Health Team

Smoking could lead to bladder cancer

Posted July 29, 2010

— Julian Jessups, 69, grew up in eastern North Carolina in a tobacco economy.

“And matter of fact, tobacco sent me to school,” he said.

It might also be what led to his bladder cancer, even though he'd quit smoking for five years when he noticed the first symptom – blood in his urine.

WakeMed urologist Dr. Sam Chawla says bladder cancer is one of the lesser known risks of smoking, but the same carcinogens that affect the lungs and cardiovascular system also flow into the bladder.

“They sit for three or four hours until you void. And all the while, they can affect the lining of the bladder and the kidneys and result in transitional cell carcinoma,” Chawla said.

Jessups’ early stage cancer was a more easily treated superficial form of the disease.

“We can usually scrape the cancer away without making any deep cuts in the skin,” Chawla said.

But the superficial form has a 50 percent recurrence rate.

Bladder cancer a risk for smokers Bladder cancer a risk for smokers

First, Jessups had three tumors removed.

“Three months later, I had six additional tumors in six different locations,” he said. “So, it grows very fast.”

Invasive or deep forms of bladder cancer typically involve removing the bladder.

Jessups goes for regular checkups to make sure his cancer stays gone. For the past year, he has been cancer-free.

“Hopefully we’re heading in the right direction,” he said.

A smoker’s risk of bladder cancer drops by about 40 percent within the first four years after quitting. The risk of all other cancers and cardiovascular disease drops dramatically as well.

Once diagnosed with bladder cancer, quitting smoking reduces a person’s risk of recurrence.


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  • LMRA Aug 5, 2010

    My Dad has been battling bladder cancer for several years. Yes he smoked for probably 35 years. So did my grandparents and most of my parent's friends. Makes me wonder if I'll be like Objective Scientist and end up with it too???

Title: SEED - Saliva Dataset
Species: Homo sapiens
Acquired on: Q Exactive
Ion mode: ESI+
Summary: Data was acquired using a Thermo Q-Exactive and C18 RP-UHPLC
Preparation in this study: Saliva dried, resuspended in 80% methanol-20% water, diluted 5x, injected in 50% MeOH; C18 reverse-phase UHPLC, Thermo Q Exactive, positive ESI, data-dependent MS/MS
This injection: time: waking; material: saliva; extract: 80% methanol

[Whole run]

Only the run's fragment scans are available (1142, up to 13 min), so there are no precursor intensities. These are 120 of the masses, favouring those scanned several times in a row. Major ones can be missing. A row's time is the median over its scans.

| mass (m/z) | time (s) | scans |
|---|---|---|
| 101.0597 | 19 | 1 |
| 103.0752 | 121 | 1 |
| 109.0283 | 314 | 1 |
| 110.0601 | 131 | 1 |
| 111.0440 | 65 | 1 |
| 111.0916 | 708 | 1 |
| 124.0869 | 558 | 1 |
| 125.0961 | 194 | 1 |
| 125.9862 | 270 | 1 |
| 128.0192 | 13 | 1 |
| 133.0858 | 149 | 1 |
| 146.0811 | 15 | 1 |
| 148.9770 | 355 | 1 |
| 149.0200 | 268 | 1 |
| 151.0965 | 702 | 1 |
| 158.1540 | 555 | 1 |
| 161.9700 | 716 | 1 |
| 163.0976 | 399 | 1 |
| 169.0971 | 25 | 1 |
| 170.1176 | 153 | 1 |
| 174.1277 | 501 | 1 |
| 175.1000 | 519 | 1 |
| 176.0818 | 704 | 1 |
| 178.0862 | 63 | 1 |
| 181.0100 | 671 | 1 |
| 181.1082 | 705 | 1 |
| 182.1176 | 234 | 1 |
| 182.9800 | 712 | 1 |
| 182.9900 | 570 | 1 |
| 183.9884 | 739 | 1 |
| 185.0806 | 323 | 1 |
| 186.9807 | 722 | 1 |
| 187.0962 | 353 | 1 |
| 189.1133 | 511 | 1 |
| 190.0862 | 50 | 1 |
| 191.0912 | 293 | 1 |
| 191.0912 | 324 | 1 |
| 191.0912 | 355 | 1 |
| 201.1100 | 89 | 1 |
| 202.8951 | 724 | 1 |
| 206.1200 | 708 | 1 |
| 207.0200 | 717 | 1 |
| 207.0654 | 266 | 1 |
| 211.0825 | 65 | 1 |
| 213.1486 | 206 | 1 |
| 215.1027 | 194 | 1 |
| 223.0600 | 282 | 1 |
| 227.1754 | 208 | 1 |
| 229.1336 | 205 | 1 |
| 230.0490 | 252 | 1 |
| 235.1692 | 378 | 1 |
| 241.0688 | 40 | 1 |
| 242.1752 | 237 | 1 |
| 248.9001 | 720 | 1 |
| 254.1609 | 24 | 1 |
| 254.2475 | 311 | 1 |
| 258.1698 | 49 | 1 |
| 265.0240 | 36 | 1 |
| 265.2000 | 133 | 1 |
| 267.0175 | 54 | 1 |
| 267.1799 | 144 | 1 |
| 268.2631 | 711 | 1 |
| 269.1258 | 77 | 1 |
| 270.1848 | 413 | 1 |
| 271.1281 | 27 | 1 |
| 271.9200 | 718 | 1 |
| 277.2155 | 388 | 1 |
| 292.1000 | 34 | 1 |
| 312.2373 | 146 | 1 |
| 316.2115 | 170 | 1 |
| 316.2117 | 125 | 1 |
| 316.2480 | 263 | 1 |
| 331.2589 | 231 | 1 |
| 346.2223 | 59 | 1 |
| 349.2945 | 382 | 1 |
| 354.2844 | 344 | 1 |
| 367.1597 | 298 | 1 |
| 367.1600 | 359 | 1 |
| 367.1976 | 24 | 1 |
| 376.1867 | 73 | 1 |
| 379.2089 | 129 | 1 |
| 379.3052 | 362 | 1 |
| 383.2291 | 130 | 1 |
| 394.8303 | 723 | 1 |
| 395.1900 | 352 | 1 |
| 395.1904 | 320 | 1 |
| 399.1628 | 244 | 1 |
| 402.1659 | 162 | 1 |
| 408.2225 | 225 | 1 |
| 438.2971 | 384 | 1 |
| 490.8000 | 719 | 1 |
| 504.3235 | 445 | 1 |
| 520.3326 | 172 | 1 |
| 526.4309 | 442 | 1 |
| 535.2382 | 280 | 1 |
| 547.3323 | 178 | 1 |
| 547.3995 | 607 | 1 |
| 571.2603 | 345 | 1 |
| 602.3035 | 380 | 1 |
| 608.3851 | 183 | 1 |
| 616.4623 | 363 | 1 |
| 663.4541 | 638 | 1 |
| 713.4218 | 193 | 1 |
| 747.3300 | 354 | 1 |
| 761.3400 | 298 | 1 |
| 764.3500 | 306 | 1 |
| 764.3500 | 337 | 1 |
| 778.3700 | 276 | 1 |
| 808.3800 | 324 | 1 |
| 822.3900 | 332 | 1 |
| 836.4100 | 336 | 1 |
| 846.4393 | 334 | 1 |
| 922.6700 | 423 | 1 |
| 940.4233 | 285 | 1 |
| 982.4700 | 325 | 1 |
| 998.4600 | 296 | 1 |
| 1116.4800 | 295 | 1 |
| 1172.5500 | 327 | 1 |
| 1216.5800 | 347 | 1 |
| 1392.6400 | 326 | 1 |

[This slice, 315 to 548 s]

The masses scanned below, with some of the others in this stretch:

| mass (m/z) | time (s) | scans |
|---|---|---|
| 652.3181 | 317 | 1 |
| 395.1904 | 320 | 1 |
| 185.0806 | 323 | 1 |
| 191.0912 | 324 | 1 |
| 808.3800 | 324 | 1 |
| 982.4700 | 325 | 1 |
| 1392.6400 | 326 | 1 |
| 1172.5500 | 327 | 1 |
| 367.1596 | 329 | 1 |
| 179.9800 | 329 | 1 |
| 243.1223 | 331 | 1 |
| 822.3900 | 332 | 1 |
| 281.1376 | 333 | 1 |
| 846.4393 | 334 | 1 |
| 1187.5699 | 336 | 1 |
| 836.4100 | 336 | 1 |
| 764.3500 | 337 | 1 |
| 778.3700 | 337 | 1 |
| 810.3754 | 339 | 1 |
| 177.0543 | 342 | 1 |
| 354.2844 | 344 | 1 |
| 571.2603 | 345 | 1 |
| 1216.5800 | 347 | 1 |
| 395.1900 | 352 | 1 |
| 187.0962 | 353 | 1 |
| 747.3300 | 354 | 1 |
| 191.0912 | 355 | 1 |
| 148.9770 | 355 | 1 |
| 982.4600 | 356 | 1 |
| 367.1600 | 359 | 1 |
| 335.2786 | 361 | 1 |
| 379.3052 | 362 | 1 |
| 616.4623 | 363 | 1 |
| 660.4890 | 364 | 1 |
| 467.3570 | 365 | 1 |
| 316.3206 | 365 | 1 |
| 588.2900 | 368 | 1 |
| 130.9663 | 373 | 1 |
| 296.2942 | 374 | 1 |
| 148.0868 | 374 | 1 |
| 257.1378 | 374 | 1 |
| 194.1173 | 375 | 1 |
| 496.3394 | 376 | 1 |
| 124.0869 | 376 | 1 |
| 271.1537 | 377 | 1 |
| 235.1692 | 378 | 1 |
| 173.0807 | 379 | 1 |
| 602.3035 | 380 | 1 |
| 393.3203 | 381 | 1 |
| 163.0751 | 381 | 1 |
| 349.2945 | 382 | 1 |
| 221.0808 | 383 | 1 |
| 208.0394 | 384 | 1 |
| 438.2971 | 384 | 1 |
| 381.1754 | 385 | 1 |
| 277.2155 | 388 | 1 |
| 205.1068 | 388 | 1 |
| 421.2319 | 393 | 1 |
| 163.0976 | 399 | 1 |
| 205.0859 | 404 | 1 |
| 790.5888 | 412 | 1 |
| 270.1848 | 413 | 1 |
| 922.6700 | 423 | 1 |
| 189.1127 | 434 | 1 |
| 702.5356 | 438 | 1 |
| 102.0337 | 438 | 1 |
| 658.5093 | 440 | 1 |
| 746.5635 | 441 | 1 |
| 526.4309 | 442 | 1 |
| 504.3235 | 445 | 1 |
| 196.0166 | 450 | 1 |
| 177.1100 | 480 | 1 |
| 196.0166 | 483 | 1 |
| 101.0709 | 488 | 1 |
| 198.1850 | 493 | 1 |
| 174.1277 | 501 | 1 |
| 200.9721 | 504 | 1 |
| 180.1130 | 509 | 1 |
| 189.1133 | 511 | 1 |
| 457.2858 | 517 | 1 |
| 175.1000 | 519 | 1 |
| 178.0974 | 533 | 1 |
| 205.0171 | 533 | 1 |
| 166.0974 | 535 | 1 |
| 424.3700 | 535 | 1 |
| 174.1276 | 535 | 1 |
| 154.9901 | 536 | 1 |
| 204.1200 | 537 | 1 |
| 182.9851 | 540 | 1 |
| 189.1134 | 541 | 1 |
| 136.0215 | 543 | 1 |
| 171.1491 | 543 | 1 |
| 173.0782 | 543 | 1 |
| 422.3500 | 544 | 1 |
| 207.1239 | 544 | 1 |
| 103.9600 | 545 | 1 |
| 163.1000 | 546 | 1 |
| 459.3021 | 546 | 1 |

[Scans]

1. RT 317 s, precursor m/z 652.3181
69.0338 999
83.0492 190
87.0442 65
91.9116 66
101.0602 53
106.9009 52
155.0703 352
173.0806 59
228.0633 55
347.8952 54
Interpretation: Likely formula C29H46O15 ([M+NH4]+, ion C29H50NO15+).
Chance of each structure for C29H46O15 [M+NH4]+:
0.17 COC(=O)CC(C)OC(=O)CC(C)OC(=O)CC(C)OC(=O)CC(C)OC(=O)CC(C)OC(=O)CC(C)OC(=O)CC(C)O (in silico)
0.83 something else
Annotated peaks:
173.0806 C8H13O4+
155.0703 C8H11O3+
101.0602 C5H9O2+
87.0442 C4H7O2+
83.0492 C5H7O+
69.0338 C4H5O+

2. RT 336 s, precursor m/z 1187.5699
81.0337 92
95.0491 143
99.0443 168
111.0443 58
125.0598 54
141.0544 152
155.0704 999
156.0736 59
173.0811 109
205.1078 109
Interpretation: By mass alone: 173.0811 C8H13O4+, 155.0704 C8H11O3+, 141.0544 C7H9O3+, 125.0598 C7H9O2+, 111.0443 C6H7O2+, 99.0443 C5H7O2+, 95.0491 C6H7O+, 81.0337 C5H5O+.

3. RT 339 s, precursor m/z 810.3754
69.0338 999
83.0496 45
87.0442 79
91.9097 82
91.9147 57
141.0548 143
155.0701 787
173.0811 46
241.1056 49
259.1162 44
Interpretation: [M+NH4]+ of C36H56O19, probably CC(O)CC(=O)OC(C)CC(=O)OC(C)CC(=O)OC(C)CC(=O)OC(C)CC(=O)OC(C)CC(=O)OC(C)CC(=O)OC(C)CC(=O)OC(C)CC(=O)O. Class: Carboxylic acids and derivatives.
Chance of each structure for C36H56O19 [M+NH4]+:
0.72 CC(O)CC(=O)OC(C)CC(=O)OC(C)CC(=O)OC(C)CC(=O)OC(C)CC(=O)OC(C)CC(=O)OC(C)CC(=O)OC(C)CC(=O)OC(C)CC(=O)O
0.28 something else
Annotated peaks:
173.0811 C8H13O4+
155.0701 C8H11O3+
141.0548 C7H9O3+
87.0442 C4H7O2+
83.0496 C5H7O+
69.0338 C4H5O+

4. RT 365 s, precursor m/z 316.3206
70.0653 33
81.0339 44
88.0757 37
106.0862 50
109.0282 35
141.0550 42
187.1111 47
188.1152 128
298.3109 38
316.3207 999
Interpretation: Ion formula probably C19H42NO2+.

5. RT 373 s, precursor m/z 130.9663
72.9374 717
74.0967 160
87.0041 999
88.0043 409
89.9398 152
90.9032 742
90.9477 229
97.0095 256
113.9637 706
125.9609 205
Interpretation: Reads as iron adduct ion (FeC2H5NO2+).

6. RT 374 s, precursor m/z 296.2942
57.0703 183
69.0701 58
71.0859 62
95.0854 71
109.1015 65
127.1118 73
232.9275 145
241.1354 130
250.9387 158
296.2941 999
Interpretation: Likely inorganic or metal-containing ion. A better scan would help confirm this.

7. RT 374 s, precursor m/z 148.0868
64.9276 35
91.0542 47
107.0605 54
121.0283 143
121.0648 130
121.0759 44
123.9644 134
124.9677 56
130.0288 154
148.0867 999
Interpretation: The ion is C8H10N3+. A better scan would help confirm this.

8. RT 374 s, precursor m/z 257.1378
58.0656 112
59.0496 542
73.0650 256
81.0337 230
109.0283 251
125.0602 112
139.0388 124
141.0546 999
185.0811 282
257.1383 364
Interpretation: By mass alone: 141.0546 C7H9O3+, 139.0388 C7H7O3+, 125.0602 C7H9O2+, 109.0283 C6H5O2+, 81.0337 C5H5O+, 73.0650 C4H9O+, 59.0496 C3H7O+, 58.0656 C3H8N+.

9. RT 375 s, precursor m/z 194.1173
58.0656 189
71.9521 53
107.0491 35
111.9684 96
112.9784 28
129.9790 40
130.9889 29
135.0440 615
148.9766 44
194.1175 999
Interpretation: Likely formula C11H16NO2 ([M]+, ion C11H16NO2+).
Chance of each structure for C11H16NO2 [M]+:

• luv2surffish2 Jul 30, 2010

    i had this in 1996.. had tumor removed but dr stated and i saw way back then the primary cause was smoking.. so i continued til 2007 to smoke.. chantix works but side affects stay around for a good while after you stop

  • Objective Scientist Jul 30, 2010

    Never directly used ANY tobacco product: NO cigarettes, cigars, pipes, chewing tobacco, or snuff/smokeless tobacco, etc. NEVER used tobacco, NEVER "tried" or "experimented" with ANY tobacco product (busy playing sports - trying to constantly improve my conditioning, never developed any "curiosity" about it, resisted "peer pressure" to try it, etc.) However, for the first ~18 years of my life the air I breathed at home was constantly filled with the bluish haze of "second-hand" smoke. Both parents smoked as well as uncles, aunts, cousins, neighbors, family friends, etc. Recall watching football games on Sundays with my Dad and friends - hardly able to see the TV screen for the smoke. Dad quit when I was 9 or 10 - my mother remained a "chain-smoker" until her death - lung cancer. Five years ago I was diagnosed with bladder cancer. My Urologist repeatedly asked "Do you smoke, have you ever smoked?" - seemed to "not believe" my answer "NO, NEVER"! Second-hand is JUST AS BAD! STOP SMOKING!!

  • awr117 Jul 30, 2010

    I moved on to electronic cigarettes. No longer dealing with all those chemicals that are packed in cigarettes. It is much cleaner, cheaper as well and i can vape on them in public places since there is no second hand harm.

  • nskenn Jul 29, 2010

    Yes it does and take my word for it it is not any fun so throw away the smokes like I did 5 years ago and start living again.